I will leave why growth should stop until later in this post and will start with why growth must stop. Not everyone agrees that growth must stop; in my experience most of those who argue that growth can go on forever are economists. As Kenneth Boulding (himself an economist) put it: Anyone who believes exponential growth can go on forever in a finite world is either a madman or an economist. I have not taken a straw poll on this, but I suspect that there would be a divide between physical scientists on one side who see ultimate physical limits to growth and some (not all) economists on the other side who believe that human ingenuity and innovation can continue to deliver every increasing growth on a finite planet.

Rather than rehearsing the arguments in detail here, I will point to some of the reading I have done in this area for those whose feet are at the beginning of this path. The “golden oldie” of course, is the original Limits to Growth book (The Limits to Growth: a report for the Club of Rome's project on the Predicament of Mankind by Donella H Meadows, Dennis L. Meadows, Jorgen Randers and William W. Behrens III, 1974). For those of you thinking as you read “but wasn’t that disproved?”you could also read The Limits to Growth Revisted by Ugo Bardi (Springer, 2011), as Bardi spends a significant amount of his book reviewing the controversy. Some of the authors of the original book have published updates, and a 2007 review by Graham Turner of the CSIRO is in the “Things to read” section of this web site. A wonderful look at the physicist versus economist worldview is given in a blog by UCSD physicist Tom Murphy “Exponential Economist Meets Finite Physicist”. Finally, the most comprehensive real world look at economic growth I have seen is the report from the UK New Economics Foundation “Growth isn’t possible. Why we need a new economic direction” which is also available on our Things to Read page.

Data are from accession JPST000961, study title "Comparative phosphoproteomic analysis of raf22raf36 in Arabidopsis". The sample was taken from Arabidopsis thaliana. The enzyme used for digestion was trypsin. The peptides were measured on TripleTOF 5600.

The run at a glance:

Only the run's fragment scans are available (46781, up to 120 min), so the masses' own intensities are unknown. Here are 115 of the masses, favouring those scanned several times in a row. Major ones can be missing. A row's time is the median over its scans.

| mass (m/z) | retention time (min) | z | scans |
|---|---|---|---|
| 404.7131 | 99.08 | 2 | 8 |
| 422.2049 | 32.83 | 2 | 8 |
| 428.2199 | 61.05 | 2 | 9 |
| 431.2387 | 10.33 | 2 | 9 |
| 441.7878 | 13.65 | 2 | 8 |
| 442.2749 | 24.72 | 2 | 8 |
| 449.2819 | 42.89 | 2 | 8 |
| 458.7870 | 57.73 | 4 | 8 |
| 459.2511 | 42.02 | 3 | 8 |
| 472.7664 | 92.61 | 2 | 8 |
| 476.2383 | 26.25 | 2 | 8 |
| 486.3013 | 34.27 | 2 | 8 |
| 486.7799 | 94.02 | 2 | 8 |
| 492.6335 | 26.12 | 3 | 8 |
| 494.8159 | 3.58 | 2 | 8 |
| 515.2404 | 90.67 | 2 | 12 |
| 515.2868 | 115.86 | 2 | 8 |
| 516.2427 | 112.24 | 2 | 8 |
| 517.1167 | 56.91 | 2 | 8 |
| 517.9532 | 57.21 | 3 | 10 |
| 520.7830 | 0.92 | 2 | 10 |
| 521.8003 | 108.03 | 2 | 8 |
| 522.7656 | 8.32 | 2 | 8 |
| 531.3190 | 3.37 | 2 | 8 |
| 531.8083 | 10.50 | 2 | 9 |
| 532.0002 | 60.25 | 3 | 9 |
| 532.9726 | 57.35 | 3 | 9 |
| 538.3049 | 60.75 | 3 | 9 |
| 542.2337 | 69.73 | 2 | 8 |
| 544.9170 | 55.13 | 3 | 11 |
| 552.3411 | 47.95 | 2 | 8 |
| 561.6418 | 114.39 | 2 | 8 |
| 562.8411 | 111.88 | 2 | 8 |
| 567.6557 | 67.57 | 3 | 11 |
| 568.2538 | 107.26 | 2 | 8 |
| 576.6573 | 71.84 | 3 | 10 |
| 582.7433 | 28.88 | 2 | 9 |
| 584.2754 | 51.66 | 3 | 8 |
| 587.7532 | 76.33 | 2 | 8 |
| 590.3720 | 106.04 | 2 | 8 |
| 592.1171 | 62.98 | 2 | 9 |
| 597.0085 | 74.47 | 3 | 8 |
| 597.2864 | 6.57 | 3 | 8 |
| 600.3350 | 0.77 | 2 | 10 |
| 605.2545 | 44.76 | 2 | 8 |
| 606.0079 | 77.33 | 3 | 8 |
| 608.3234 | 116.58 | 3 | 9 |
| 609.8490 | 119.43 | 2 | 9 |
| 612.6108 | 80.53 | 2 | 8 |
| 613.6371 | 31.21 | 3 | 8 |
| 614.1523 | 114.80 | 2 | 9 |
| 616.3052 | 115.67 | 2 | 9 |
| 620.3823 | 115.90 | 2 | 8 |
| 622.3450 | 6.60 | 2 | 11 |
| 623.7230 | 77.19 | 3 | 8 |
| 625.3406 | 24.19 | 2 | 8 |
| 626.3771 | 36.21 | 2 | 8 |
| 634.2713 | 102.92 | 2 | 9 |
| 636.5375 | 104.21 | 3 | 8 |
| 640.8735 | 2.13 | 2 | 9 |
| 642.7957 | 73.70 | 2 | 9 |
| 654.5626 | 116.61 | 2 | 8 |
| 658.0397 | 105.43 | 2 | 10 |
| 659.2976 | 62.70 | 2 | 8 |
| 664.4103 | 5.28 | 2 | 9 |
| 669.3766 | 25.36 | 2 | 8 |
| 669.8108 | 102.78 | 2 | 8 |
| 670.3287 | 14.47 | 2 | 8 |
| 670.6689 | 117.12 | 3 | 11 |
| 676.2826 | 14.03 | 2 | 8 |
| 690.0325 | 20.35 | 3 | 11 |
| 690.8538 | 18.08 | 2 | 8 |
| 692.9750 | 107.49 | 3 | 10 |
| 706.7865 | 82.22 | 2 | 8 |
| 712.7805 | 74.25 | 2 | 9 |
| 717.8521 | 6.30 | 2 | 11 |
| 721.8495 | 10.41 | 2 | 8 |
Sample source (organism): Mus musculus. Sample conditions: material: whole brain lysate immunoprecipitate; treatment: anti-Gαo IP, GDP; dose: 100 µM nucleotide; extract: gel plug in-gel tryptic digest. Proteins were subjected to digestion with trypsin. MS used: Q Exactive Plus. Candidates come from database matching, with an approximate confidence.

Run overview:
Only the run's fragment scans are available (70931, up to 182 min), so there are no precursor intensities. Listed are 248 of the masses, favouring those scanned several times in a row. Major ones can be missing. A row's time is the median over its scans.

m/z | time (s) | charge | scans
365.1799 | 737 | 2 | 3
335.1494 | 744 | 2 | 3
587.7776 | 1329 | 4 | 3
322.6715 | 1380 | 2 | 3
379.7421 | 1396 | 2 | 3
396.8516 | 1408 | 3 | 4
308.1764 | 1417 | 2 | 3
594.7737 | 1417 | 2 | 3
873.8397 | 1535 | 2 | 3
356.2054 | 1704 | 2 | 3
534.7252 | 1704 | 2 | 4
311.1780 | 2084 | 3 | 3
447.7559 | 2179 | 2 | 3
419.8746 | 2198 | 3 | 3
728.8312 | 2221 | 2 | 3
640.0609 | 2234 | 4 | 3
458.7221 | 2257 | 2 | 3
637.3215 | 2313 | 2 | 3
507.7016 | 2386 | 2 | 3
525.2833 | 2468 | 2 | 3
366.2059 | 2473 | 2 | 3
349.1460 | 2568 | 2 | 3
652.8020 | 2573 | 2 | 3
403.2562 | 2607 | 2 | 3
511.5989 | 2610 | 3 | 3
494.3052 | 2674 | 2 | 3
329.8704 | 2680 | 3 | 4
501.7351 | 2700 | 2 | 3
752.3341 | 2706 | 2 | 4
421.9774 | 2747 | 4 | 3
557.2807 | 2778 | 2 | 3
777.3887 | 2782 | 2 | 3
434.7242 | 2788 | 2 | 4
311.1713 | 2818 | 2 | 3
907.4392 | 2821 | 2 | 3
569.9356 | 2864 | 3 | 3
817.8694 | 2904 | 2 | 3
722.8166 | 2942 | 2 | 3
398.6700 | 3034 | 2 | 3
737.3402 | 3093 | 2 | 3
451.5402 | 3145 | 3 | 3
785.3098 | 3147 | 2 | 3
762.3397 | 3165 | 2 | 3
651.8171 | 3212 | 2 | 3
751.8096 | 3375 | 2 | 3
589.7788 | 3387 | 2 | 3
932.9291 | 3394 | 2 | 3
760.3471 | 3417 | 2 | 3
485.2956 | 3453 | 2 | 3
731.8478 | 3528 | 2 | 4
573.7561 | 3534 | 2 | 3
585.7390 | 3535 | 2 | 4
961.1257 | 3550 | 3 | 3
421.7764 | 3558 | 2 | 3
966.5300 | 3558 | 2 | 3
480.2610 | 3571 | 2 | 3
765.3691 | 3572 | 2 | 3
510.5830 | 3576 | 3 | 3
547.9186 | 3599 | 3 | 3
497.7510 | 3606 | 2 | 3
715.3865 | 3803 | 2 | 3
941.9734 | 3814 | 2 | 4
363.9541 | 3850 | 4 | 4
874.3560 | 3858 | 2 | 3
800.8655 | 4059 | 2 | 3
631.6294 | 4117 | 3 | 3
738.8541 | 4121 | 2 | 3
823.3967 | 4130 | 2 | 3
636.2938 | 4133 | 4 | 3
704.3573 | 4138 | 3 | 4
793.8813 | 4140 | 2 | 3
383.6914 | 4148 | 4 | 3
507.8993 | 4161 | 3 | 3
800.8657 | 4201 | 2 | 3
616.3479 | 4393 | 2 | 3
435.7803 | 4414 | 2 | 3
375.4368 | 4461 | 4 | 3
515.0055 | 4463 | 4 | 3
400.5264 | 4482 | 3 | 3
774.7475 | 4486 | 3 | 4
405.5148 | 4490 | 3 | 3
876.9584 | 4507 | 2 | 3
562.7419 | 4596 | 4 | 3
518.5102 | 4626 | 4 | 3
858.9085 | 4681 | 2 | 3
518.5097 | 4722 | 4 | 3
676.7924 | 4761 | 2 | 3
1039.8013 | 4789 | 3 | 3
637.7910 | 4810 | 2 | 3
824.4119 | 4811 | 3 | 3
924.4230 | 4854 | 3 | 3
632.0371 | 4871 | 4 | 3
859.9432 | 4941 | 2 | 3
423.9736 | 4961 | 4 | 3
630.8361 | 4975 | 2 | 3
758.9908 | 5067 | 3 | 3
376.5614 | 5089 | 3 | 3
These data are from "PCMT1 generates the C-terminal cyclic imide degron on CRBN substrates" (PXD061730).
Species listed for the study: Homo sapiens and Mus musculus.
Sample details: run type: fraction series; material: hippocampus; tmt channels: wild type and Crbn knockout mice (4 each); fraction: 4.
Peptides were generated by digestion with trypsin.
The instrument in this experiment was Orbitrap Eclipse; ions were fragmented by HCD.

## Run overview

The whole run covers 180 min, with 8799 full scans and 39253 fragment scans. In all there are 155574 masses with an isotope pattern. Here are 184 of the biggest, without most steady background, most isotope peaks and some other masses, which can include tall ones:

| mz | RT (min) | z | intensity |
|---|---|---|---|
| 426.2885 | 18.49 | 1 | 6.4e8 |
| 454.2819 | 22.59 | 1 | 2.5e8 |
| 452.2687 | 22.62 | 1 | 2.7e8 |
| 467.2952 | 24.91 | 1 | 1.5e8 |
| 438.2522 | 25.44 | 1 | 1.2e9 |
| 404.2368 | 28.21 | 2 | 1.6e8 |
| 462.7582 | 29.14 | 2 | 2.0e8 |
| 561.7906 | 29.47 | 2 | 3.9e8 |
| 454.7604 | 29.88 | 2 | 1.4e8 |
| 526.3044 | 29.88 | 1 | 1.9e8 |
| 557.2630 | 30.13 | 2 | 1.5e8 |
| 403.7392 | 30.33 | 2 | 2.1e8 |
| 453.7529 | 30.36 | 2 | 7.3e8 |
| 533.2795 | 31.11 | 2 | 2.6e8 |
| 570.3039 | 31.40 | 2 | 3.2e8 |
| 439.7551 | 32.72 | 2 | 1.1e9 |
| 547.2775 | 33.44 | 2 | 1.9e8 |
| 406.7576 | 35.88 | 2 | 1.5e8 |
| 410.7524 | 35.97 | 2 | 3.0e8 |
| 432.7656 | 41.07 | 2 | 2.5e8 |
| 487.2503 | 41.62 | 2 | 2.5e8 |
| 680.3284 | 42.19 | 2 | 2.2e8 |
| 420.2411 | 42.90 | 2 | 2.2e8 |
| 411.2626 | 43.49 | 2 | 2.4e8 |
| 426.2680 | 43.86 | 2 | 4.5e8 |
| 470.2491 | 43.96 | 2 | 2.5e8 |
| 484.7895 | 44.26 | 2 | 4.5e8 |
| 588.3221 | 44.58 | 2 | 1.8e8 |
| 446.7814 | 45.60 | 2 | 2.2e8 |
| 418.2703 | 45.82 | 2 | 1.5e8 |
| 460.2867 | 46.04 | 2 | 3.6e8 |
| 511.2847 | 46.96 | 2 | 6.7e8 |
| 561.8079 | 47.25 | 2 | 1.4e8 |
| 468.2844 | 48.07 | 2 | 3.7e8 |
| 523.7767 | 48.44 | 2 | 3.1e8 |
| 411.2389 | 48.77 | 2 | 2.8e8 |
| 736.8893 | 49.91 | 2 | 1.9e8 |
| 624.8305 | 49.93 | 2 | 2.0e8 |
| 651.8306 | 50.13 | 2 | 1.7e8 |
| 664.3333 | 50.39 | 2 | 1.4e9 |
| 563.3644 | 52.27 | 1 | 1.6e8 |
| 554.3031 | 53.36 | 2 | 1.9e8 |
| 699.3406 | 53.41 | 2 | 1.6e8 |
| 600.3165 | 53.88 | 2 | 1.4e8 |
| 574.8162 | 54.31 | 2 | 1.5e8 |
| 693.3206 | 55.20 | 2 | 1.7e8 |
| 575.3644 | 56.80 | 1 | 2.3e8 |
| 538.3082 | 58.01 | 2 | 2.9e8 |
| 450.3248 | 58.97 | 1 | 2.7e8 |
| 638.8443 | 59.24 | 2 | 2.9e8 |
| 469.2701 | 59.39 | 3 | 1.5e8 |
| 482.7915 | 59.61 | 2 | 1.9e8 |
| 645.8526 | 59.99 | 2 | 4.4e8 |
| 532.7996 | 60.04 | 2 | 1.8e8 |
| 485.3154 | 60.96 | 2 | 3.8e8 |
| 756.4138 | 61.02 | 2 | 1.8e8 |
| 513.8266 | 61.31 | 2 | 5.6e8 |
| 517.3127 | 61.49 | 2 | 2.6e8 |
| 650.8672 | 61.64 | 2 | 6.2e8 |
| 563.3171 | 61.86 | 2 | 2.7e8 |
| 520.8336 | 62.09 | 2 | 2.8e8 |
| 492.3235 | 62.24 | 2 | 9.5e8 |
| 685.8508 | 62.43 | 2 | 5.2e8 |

Finally, there is a major and extremely important equity issue. The issue exists within and between the rich countries, but is most obvious between the richest and the poorest countries. Economic growth has been the key driver in the move out of poverty for a good proportion of the earth’s population, and there are still millions of people living in poverty whose material circumstances are desperate. The conventional argument is that continuing growth in richer countries also benefits poorer countries, but this argument ignores the resources limits to continued growth. Can you imagine trying to explain to the inhabitants of a very poor country that the resources needed for them to enjoy their place in the sun of prosperity are not available because the already rich people have used them to get even richer? Economic growth should stop in the rich countries so that it can continue for a while where it is most needed.